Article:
Affirmations can go a long way. In some cases, your child can feel inadequate and develop insecurities that stream from the challenges they face at school. Make sure you let them know you are proud of them and praise their achievements.

3. Acknowledge their effort and the difficulty of the task:

Telling your child something like: ‘I know this has been very difficult, but well done on trying so hard!’ can be a real boost for their self-esteem.

4. Don’t ignore their insecurities or misbehaviour:

There is probably a reason for your child’s disappointment or anger. Ask them how they are feeling, let them express themselves, and try to come up with a solution. For instance, if a child throws a tantrum in the middle of their reading homework, it is probably out of frustration. You can try something like: ‘I know this is really difficult, why don’t we take a break and do a different activity and then we can come back to this when you feel better?’

5. Allow them to develop their creativity and the things they are good at:

Making sure they have enough stimulation from activities they enjoy is very important. Sports, pottery, robotics, or drama can be exciting things to try.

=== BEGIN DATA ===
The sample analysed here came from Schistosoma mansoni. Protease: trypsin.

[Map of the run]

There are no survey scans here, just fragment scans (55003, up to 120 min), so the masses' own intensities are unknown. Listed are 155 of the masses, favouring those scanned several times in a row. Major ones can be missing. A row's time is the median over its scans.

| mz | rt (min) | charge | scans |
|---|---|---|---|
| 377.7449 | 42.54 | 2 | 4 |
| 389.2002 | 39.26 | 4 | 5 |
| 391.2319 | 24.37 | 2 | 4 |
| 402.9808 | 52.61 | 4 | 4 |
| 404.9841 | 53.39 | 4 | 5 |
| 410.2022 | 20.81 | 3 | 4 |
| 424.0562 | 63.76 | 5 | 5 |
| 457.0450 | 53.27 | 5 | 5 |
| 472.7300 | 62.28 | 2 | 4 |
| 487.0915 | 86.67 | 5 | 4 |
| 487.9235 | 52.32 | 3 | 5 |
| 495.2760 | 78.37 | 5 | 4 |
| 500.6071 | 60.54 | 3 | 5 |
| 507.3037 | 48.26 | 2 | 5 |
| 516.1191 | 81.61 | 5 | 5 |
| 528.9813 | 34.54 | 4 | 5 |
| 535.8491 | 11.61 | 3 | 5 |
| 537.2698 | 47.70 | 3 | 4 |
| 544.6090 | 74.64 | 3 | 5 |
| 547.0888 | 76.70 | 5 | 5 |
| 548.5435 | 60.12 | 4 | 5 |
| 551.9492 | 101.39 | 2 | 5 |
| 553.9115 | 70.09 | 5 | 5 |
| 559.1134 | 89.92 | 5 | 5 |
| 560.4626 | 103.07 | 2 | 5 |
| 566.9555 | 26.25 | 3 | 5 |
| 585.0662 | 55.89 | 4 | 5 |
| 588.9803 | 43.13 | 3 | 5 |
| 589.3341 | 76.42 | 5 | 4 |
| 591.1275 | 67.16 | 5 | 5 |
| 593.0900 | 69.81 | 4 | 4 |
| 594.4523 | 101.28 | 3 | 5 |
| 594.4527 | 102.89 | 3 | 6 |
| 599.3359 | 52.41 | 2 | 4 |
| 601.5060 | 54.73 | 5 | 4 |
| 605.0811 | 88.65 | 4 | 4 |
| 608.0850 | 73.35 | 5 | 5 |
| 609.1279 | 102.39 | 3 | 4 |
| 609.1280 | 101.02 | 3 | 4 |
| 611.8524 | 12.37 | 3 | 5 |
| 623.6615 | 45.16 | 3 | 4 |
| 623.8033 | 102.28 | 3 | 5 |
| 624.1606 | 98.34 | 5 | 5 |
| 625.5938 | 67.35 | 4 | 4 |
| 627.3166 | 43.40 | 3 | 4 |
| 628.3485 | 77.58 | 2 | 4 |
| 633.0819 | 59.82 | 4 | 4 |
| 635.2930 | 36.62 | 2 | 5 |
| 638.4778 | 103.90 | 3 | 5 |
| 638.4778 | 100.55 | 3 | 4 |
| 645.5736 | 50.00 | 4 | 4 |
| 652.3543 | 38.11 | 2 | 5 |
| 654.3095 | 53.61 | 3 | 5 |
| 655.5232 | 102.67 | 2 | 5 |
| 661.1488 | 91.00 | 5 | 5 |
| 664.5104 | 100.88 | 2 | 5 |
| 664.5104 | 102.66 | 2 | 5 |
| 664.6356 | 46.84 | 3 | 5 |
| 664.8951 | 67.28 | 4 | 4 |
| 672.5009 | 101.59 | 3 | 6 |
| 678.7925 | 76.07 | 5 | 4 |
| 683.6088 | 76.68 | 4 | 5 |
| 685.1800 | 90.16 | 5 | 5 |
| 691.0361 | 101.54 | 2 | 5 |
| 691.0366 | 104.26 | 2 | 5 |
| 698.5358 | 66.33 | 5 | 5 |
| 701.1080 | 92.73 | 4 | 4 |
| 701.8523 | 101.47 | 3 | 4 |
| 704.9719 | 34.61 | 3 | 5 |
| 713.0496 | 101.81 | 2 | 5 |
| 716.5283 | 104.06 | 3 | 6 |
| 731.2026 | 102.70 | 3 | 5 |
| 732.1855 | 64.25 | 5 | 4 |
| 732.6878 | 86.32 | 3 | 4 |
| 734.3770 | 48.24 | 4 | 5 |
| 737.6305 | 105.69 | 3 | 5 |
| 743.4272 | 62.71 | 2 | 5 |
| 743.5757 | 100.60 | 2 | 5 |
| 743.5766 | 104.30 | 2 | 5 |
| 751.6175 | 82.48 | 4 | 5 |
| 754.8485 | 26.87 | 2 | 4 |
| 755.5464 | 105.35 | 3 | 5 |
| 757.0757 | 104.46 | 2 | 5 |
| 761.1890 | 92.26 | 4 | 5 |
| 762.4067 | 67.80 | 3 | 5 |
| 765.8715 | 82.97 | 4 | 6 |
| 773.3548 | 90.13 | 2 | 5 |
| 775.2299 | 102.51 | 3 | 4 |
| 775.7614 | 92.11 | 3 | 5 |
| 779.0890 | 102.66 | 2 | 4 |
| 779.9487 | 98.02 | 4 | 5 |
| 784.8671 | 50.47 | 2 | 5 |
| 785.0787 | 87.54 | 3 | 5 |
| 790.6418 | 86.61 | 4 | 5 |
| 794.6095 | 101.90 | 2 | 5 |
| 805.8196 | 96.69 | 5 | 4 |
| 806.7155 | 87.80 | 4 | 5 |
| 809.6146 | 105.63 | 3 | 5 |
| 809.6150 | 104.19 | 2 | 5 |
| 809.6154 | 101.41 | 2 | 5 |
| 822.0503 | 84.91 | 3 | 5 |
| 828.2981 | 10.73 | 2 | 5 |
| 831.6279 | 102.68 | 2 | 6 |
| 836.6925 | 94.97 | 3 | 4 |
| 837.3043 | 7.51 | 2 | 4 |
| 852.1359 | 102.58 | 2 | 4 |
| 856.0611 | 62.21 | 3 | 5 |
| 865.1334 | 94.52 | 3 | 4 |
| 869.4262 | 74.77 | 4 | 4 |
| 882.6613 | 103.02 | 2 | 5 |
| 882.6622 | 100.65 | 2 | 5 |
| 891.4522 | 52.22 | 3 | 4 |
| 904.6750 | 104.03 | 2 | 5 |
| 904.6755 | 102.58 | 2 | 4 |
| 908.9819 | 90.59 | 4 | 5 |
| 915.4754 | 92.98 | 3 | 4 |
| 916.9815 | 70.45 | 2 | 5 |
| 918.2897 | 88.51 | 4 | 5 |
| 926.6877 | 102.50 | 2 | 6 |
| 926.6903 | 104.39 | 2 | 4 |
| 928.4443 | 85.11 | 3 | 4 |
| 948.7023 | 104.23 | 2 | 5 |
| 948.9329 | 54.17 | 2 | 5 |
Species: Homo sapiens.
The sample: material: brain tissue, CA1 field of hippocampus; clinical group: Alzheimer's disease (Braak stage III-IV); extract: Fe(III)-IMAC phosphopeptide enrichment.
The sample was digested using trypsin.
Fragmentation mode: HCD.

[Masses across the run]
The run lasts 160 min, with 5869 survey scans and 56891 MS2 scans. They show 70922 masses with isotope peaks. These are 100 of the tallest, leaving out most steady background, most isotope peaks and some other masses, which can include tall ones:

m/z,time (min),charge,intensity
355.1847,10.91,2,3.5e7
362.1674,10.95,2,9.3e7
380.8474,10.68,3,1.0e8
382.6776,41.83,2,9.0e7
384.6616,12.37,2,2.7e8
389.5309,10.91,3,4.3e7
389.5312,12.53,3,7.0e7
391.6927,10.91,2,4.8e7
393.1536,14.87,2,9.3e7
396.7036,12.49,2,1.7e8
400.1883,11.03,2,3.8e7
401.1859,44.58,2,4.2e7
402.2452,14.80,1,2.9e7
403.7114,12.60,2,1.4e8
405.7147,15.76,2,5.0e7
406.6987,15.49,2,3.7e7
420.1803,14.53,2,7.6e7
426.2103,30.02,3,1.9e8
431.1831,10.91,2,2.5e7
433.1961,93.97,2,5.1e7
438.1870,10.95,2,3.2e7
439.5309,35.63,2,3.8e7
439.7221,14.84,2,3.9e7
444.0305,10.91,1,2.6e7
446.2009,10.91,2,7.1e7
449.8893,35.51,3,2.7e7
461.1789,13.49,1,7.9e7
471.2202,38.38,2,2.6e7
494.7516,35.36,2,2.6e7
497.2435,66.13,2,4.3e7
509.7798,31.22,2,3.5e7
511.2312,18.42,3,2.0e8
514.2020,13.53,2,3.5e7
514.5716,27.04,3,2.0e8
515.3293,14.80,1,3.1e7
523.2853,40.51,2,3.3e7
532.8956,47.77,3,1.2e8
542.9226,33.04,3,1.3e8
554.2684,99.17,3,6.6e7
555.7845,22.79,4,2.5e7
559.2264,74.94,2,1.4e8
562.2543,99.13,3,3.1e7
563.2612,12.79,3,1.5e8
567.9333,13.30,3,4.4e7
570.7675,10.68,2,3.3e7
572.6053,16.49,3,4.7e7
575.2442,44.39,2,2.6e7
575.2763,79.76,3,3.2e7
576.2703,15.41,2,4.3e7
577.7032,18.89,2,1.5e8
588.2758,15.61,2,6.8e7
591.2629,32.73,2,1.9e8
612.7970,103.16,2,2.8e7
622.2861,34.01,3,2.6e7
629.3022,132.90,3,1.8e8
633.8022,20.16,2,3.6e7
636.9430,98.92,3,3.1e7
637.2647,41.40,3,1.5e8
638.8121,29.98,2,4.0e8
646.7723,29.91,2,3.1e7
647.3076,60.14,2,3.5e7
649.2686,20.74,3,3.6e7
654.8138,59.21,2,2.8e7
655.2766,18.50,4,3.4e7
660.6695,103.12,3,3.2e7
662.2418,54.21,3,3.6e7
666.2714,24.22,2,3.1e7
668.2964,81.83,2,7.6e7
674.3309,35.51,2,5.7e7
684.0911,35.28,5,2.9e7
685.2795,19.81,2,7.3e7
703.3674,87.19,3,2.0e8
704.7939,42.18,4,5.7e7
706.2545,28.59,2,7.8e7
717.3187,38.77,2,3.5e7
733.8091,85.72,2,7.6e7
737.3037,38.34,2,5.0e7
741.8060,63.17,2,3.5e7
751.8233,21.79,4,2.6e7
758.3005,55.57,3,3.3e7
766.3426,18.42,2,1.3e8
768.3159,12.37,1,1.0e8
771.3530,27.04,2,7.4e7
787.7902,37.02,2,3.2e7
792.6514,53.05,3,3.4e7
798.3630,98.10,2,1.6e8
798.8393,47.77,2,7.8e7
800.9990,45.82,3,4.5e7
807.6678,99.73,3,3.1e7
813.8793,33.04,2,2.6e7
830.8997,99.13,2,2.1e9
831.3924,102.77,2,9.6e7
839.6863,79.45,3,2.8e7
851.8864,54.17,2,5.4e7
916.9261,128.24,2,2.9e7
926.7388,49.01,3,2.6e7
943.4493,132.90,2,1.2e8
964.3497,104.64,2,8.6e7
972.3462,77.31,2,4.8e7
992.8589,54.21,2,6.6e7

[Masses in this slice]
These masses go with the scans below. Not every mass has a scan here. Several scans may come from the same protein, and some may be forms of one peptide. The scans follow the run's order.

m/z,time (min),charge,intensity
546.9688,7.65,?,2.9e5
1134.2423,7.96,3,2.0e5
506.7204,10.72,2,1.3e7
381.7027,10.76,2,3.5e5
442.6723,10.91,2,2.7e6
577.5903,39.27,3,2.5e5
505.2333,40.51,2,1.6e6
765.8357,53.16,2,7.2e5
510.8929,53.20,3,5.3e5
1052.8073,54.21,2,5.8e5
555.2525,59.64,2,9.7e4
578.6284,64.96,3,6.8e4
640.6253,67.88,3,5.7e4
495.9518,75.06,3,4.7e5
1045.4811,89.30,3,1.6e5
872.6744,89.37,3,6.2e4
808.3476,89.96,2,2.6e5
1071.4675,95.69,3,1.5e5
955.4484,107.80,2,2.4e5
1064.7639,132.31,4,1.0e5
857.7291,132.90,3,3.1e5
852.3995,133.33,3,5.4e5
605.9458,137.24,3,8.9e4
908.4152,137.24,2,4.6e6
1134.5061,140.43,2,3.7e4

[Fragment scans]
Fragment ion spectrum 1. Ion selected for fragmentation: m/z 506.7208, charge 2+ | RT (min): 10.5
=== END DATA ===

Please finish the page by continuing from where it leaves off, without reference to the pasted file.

To learn more about how to support your children, our recommended reading includes Overcoming Dyslexia by Sally Shaywitz or The Dyslexic Advantage: Unlocking the Hidden Potential of the Dyslexic Brain by Brock L. Eide. You can also fing plenty of information on the British Dyslexia Association, Reading Rockets or Understood websites.

Many successful people – such as Whoopi Goldberg or even Albert Einstein – have struggled with dyslexia. Providing your child with the right resources and support is the key to helping them achieve academic and social success.

Thank you to Grace, one of our experienced dyslexia specialists, for her insight on this blog. As she said, “Just as plants and flowers need certain conditions to grow, some dyslexic individuals need a different approach to learning to enable them to flourish. Individuals with dyslexia have so much to offer to the world. We must believe in their abilities and strengths.”

The Golden Circle can provide qualified SEND teachers including SENCos and literacy specialists. For more information on the SEN support we offer, please get in touch via email or using the contact form on our website.